The big yuppie grocery didn't have it and the small mom and pop health food store recentlly went out of business (there are many empty strip malls around here).
 
There was sesame oil at the grocery but that was $10. No thanks. Plus sesame is an ever growing food allergy.  So, since I'm experimenting with recipes for my friend A Girl and Her Gun with No Dairy and No Gluten for her teenage daughter, why not add in No Nuts. (If you have a bacon allergy, you really need to find another blog).
 
So I had to come up with plan B. I substituted some lemon and Braggs (real apple cider vinegar with the "mother") for the tahini with some spices that came to mind.  I offered  my friend a spoonful for a taste -  "here, try this". It was good, but it needed something to add some savory to offset the ever so slight vinegary undertone.
 
Bacon and green onion.  Oh My!  It was the perfect combination of tart and savory. I sliced up a little baguette and we stood at the counter and literally cleaned the bowl here.  This WAS lunch.
Tahini Free Hummus with Bacon
(c) Home on the Range
1 can chickpeas drained and rinsed.
3 teaspoons chopped garlic (from the jar).
1 Tablespoon lemon juice
1 Tablespoon Braggs Apple Cider Vinegar
1/8 teaspoon crushed red pepper
1/2 teaspoon Himalayan pink salt
a grind or two of fresh pepper
1 Tablespoon bacon grease
4 Tablespoons Extra Virgin Olive Oil (and if you get the urge to shout "EVOO" like Rachal Ray, please do so in the privacy of your own home).
5 pieces applewood smoked bacon, cooked,
3 heaping Tablespoons finely chopped green onion (green parts, not the bulb)

Makes enough for lunch and extra to send home with my friend.

Cook the bacon and set aside to cool. Retain at least one Tablespoon of the bacon grease.
 
In blender or food processor (preferred, the blender didn't make it that smooth) mix spices, lemon juice, fresh bacon grease and Braggs with the chick peas until course. Drizzle in remaining olive oil, pulsating until you get the desired consistency (for me it was 4 Tablespoons). Stir in 1/2 of  the bacon (chopped) and serve topped with remaining bacon and green onion.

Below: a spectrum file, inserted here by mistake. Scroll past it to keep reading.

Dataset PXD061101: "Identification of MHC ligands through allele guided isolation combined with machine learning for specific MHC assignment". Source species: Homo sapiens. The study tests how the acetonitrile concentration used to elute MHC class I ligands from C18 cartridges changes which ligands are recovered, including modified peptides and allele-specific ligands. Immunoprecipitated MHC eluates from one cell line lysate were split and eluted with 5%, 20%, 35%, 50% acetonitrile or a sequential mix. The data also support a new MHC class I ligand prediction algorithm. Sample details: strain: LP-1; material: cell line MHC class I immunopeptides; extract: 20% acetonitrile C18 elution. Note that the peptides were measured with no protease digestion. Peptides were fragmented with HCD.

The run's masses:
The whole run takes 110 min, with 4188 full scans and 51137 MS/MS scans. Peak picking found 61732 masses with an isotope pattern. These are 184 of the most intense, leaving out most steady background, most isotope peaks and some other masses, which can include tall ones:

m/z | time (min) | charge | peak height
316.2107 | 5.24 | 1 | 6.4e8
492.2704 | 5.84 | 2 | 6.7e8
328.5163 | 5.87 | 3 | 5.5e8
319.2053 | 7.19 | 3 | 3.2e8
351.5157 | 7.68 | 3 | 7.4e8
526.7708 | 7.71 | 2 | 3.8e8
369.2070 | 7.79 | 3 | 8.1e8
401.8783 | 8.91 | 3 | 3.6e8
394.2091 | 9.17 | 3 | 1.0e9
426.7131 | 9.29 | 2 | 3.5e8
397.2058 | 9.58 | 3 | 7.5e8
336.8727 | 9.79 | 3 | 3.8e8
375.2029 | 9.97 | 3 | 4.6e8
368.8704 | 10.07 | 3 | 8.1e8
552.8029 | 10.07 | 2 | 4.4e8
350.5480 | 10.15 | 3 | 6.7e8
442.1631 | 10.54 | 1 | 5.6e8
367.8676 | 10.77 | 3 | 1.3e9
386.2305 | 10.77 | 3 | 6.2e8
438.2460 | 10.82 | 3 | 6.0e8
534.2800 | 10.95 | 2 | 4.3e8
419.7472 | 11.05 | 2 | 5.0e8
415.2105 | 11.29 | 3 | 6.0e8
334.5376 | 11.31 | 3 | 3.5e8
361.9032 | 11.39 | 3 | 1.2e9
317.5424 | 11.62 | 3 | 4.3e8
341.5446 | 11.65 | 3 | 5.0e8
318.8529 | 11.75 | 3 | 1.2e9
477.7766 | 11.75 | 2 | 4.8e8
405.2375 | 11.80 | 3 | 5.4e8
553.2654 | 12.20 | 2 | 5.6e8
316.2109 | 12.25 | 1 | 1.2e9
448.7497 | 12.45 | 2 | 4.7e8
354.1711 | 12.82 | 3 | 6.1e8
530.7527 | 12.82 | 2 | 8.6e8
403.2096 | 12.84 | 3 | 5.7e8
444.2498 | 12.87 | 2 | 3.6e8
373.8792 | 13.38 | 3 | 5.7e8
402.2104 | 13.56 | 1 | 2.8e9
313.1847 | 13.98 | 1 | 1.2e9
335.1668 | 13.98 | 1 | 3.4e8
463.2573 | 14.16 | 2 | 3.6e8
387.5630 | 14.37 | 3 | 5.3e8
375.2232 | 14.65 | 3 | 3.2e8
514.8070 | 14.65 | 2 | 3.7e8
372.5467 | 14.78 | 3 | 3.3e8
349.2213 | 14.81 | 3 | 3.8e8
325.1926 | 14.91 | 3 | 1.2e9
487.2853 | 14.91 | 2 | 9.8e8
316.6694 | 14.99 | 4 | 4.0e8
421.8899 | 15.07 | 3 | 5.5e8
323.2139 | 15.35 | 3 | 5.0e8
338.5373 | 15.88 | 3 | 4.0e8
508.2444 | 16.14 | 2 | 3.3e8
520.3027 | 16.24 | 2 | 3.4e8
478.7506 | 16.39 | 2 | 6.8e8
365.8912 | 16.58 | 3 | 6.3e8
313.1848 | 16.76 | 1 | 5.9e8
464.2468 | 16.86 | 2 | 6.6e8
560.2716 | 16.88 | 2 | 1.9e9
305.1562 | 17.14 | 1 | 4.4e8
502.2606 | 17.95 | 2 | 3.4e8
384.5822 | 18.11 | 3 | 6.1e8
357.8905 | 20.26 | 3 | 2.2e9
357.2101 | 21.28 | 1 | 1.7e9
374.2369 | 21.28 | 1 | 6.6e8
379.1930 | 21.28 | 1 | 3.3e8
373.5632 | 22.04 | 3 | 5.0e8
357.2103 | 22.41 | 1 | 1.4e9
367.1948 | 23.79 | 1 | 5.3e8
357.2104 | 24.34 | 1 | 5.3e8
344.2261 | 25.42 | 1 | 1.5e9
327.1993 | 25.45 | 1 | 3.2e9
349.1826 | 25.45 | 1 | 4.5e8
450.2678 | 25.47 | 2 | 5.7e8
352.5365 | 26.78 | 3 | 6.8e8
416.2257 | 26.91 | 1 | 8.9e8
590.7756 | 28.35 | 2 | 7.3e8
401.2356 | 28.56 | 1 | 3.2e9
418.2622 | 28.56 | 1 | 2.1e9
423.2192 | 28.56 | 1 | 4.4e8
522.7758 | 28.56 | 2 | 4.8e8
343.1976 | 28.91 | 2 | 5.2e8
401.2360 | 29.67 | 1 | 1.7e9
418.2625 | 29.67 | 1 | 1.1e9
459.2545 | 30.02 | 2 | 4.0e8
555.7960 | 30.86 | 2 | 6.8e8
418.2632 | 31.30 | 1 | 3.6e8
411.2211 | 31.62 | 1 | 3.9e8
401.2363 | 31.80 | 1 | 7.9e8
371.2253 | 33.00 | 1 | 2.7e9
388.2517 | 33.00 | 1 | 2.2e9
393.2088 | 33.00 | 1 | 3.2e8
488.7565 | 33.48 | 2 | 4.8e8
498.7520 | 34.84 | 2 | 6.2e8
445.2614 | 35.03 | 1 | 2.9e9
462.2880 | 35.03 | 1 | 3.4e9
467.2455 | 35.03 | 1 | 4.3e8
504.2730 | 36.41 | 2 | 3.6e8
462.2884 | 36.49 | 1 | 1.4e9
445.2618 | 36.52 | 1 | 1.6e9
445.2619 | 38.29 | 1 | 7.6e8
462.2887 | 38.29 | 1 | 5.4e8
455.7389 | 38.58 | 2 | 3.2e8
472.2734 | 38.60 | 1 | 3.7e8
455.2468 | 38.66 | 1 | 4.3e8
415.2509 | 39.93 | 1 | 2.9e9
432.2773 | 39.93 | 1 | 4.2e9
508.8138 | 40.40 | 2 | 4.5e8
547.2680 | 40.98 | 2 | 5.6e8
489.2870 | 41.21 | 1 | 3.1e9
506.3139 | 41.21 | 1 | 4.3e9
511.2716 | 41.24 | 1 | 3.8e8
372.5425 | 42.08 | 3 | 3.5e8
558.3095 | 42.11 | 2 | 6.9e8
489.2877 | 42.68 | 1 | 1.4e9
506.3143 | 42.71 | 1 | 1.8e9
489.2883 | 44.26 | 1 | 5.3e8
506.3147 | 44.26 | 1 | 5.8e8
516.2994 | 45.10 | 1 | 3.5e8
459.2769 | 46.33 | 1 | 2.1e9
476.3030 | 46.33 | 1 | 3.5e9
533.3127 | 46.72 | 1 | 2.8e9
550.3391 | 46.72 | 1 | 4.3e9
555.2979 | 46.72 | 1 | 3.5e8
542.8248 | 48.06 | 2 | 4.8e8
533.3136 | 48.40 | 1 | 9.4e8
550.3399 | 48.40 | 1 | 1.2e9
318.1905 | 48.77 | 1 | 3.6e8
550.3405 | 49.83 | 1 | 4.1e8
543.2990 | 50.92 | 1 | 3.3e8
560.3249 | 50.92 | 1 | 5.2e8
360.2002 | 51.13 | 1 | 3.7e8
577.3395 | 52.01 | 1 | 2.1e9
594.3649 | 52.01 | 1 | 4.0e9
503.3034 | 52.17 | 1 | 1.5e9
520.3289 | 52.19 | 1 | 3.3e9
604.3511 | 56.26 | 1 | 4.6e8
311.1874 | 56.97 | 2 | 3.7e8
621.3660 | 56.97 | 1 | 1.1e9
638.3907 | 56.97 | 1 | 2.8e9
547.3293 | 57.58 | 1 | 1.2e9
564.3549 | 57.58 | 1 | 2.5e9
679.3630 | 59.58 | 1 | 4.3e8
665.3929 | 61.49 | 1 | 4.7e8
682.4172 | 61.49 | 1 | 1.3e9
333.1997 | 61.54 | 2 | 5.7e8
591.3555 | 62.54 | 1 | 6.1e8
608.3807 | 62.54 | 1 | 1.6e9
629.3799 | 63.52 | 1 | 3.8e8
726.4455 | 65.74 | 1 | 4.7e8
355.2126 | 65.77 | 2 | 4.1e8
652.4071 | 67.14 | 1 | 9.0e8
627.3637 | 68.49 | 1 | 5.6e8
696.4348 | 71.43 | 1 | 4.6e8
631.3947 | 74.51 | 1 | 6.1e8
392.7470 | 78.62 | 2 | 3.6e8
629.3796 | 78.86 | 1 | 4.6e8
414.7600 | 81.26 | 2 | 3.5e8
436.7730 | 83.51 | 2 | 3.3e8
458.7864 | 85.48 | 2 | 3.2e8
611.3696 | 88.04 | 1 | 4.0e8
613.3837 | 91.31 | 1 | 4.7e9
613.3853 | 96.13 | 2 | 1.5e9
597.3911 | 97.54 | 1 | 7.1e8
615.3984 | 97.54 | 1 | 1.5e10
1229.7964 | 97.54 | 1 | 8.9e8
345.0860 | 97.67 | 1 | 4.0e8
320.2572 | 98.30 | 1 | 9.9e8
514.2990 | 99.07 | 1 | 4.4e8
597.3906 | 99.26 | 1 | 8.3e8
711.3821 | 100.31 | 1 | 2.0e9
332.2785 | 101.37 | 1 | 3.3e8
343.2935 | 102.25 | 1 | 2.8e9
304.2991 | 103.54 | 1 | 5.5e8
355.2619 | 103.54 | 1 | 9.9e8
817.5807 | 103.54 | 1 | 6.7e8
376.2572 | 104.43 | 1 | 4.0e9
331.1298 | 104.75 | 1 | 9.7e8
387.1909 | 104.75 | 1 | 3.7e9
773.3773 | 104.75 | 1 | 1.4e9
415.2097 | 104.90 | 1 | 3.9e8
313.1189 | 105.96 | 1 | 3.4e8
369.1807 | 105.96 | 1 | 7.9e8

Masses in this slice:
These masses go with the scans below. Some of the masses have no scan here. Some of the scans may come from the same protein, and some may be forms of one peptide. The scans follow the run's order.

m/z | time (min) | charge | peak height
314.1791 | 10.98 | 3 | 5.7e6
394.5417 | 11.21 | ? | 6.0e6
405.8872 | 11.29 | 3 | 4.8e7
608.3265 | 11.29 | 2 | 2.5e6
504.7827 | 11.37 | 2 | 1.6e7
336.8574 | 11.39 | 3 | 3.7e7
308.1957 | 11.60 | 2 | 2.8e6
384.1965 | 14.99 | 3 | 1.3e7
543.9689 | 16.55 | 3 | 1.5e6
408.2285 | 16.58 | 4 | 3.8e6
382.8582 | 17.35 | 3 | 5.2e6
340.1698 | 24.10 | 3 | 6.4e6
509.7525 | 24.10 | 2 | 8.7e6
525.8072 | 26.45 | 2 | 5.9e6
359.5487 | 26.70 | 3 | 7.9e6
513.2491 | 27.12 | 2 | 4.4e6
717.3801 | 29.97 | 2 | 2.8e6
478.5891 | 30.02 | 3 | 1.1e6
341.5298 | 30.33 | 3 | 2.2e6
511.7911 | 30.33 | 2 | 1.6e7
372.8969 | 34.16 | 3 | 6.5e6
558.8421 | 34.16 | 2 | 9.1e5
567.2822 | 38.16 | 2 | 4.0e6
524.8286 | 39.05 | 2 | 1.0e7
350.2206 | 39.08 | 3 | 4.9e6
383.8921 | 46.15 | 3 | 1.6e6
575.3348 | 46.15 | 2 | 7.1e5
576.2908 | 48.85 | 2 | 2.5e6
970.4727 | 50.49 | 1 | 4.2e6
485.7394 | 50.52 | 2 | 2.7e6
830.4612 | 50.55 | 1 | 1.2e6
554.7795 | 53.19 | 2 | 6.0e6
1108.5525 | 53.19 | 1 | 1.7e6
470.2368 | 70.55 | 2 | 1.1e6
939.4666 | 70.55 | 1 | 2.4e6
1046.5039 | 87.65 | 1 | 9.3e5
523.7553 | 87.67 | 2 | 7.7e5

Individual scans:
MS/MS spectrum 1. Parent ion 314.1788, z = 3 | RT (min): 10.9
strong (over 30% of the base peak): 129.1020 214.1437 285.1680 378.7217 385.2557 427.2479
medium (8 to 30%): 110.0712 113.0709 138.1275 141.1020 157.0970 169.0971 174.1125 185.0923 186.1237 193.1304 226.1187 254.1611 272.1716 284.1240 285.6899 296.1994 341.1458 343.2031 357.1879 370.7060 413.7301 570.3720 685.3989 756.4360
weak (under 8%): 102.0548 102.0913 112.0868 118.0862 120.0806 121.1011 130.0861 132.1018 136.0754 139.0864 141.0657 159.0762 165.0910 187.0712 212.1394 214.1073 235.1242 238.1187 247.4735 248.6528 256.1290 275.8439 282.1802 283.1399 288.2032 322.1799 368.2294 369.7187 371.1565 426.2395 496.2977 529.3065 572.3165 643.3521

Note - this used a can of chickpeas that needed to be used up.  Dried chickpeas are super cheap and easy to cook up.  Cook in some water with some garlic  and add a fair bit of salt after they start getting soft (cooking time will be on the package). When cool and dry, freeze in small sandwich bags.  Great for snacks, salads or recipes, they will keep in the freezer for at least a month. 

Monday, January 21, 2013

LAB Rules


Angus, the black lab that belongs to my friends Six and his wife Lu at the Warrior Class broke his leg. (click for link)  Go on over and drop them a  kind word.  Young Angus is going to need surgery and everyone is understandably worried.

Brigid and Barkley

Sunday, January 20, 2013

Butter My Biscuit and Take Me To the Gun Show - UPDATE Recipe included



For those of you poor folks who eat your biscuits out of a CAN, this is what a real homemade biscuit looks like (this was just half of one).

This is the whole thing. (the recipe for the stunt biscuit was added to the comments by reader request)
Now, for those of you that have never been to an honest to goodness gun show, it's time you tried one out.

This weekend was the big IND 1500 Gun and Knife Show.  I was a bit late to the festivities, missing it completely yesterday,  fighting off a head cold, but Tam has all the action from Saturday in her latest posts.

We got there about 11, no line at all, unlike yesterday where the line went around the whole building, and then some.There was "no photography" at the event but I did get a photo of this really cool pharmacy museum at the fairgrounds which we stopped at on the way out.

Partner in Grime and I were entering the building when over comes a stunning blond in a long coat who had spotted him with a big "Hi E!" as she came on over.  It  was Ashley Varner, Director of Public Affairs for Gun Laws by State,  www.gunlawsbystate.com.  She had wanted to meet me, and after, gave us a quick synopsis of the show. But being in charge of much of the media goings on, she couldn't stay.  We promised to catch up with her later.  If any of you are looking for a outstanding reference on state to state  gun laws, from Indy's own Bryan Ciyou Esq., please check out the website. It's a wonderful reference source, one I have on hand at home.